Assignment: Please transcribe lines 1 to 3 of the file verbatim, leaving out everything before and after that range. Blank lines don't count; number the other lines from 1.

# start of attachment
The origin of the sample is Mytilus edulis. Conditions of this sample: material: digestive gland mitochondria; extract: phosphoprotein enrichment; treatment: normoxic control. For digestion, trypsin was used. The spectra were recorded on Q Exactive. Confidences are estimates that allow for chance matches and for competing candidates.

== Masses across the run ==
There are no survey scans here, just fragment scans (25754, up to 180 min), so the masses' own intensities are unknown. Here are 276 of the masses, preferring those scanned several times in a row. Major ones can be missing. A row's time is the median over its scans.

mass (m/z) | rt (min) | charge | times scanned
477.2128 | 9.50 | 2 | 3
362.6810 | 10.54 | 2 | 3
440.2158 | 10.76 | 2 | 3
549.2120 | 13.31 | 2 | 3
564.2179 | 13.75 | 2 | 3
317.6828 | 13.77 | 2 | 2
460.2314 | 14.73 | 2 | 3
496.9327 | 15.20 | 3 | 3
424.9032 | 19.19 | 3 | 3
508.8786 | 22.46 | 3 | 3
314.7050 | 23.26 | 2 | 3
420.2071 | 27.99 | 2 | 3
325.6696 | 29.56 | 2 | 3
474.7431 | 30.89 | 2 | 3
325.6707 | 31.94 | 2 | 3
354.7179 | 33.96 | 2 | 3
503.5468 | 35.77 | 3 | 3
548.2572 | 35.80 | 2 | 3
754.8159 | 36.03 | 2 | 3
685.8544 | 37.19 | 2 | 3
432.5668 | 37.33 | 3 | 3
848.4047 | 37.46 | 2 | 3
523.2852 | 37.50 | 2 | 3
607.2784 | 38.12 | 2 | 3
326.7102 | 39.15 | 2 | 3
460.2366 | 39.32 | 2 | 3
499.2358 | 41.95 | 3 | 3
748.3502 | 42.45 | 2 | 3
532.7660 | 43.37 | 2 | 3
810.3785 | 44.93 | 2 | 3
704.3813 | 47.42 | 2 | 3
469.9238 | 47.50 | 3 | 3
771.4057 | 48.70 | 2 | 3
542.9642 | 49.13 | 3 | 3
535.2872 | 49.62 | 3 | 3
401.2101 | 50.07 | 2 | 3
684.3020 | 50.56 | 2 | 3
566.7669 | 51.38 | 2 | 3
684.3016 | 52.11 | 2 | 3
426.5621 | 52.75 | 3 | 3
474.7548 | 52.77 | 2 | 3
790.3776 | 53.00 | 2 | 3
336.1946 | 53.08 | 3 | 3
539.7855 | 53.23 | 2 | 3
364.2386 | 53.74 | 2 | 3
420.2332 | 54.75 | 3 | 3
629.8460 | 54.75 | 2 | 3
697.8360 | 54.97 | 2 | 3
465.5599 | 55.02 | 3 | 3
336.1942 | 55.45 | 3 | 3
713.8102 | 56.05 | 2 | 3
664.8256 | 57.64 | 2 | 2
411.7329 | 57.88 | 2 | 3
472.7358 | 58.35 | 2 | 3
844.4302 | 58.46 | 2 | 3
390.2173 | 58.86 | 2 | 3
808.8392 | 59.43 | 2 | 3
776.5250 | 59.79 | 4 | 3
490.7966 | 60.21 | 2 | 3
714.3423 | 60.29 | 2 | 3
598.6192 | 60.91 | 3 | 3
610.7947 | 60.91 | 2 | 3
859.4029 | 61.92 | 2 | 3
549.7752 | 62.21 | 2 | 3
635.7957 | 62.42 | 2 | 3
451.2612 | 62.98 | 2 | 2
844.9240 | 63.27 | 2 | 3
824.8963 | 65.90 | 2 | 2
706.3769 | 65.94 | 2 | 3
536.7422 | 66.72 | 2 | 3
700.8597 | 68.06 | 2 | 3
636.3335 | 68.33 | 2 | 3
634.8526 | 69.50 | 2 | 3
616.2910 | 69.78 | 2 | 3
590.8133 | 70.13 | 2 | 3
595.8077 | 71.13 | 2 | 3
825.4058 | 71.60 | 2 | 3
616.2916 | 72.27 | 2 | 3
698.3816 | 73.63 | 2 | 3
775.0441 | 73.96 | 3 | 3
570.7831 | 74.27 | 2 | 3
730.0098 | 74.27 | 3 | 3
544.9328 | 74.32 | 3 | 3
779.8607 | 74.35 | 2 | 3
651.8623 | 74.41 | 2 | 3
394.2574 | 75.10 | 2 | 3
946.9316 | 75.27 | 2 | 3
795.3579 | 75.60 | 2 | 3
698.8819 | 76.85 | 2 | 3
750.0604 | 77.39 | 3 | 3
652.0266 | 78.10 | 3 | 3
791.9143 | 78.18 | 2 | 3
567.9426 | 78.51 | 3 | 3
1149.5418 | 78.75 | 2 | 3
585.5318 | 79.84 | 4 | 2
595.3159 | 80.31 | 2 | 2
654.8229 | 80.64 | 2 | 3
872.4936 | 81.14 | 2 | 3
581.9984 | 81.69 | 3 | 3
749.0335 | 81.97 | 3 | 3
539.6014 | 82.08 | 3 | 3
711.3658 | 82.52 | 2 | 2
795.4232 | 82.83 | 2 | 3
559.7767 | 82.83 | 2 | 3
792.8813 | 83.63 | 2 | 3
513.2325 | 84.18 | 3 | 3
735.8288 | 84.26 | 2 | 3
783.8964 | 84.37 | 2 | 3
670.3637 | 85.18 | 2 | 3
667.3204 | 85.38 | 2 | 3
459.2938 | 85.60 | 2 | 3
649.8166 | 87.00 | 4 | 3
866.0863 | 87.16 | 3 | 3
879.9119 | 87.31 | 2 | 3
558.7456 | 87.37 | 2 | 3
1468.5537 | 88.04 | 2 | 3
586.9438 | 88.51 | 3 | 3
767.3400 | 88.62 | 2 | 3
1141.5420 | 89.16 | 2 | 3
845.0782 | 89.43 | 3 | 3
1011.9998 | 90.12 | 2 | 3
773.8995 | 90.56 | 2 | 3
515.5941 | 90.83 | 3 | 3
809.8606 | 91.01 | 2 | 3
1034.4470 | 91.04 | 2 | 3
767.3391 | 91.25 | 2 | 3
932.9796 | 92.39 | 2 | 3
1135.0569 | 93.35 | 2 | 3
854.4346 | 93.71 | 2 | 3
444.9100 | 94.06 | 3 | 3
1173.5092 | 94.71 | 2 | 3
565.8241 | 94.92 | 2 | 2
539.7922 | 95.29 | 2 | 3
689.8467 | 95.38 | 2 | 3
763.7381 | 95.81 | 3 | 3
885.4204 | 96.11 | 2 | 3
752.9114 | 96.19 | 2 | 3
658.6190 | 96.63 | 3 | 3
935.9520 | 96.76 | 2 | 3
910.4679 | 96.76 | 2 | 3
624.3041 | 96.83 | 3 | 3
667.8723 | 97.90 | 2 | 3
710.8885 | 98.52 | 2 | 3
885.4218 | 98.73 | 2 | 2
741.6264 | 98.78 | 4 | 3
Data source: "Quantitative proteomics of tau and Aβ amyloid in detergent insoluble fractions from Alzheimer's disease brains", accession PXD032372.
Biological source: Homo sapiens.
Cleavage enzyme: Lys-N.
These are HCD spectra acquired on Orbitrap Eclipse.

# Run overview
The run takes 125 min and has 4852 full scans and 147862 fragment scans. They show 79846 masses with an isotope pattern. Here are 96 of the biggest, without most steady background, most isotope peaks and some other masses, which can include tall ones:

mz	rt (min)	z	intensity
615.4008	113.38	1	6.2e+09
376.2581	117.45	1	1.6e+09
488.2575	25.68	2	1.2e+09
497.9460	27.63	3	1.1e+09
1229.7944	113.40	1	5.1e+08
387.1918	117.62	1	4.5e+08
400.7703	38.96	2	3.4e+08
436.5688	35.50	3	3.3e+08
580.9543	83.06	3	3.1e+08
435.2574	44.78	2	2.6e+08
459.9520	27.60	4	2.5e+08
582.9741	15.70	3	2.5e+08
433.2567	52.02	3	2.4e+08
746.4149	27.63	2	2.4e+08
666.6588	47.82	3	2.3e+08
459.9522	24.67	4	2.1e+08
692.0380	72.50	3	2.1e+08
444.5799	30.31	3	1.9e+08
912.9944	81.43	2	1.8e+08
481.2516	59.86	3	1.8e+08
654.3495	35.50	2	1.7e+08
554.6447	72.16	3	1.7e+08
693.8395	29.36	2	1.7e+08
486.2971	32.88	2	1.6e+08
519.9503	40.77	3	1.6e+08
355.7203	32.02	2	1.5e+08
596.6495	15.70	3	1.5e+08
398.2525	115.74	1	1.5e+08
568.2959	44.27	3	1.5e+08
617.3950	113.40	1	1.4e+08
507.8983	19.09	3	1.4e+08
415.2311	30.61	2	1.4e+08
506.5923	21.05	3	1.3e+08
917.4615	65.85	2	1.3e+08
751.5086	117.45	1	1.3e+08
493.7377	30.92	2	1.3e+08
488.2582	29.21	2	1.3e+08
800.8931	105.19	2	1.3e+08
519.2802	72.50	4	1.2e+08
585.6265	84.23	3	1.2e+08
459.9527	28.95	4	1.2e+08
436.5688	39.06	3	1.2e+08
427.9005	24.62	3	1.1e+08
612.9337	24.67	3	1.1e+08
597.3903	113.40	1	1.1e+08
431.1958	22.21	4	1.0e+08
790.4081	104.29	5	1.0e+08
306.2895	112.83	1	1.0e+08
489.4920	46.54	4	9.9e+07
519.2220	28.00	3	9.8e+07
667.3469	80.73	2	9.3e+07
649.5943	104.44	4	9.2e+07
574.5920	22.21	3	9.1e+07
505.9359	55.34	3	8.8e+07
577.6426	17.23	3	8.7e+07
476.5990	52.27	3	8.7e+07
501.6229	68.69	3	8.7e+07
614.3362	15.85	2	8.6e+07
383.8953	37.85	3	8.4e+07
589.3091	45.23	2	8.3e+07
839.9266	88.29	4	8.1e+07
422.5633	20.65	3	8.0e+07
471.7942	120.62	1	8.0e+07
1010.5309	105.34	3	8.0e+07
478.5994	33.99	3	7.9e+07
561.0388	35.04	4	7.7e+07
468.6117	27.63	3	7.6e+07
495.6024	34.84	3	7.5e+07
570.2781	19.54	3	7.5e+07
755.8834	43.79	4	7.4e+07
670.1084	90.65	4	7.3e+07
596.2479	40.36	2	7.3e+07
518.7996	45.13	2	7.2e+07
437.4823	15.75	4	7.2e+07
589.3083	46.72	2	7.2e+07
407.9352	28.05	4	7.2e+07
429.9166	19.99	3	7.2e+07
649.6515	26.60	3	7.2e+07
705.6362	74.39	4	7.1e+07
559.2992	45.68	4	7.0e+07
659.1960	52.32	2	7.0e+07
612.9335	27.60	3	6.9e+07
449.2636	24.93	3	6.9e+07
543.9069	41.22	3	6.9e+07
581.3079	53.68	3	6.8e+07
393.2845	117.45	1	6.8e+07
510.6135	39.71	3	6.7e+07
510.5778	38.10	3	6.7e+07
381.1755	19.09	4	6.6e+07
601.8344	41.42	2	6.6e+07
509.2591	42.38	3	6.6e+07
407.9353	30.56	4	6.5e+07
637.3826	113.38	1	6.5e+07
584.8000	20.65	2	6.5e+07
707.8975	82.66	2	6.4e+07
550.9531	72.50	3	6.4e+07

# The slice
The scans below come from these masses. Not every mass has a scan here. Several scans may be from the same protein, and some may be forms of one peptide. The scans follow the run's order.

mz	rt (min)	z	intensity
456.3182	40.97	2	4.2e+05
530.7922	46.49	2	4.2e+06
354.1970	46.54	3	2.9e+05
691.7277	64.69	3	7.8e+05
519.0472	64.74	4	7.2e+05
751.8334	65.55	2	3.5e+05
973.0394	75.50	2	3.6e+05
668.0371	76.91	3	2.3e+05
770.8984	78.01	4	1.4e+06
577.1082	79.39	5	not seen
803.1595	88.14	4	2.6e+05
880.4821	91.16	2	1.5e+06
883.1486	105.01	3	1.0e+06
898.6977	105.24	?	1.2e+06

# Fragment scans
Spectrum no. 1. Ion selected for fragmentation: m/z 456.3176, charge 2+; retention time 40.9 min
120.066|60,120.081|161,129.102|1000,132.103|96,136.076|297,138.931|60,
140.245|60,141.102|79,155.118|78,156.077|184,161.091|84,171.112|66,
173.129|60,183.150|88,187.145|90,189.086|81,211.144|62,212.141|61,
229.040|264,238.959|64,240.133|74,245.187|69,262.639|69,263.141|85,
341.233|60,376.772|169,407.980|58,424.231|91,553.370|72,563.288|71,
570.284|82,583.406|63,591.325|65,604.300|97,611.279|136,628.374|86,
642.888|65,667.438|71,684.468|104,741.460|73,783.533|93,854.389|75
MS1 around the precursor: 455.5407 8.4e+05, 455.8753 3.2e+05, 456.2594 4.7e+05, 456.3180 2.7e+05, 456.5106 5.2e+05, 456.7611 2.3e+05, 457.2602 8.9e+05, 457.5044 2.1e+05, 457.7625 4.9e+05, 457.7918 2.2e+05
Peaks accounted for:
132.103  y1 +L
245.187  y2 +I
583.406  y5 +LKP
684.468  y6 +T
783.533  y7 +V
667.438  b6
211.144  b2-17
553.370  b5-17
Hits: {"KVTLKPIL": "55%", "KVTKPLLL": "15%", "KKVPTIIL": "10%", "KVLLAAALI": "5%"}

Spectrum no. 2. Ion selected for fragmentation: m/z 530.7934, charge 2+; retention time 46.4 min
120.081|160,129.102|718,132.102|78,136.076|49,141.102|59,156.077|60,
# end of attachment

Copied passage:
The origin of the sample is Mytilus edulis. Conditions of this sample: material: digestive gland mitochondria; extract: phosphoprotein enrichment; treatment: normoxic control. For digestion, trypsin was used. The spectra were recorded on Q Exactive. Confidences are estimates that allow for chance matches and for competing candidates.

== Masses across the run ==
There are no survey scans here, just fragment scans (25754, up to 180 min), so the masses' own intensities are unknown. Here are 276 of the masses, preferring those scanned several times in a row. Major ones can be missing. A row's time is the median over its scans.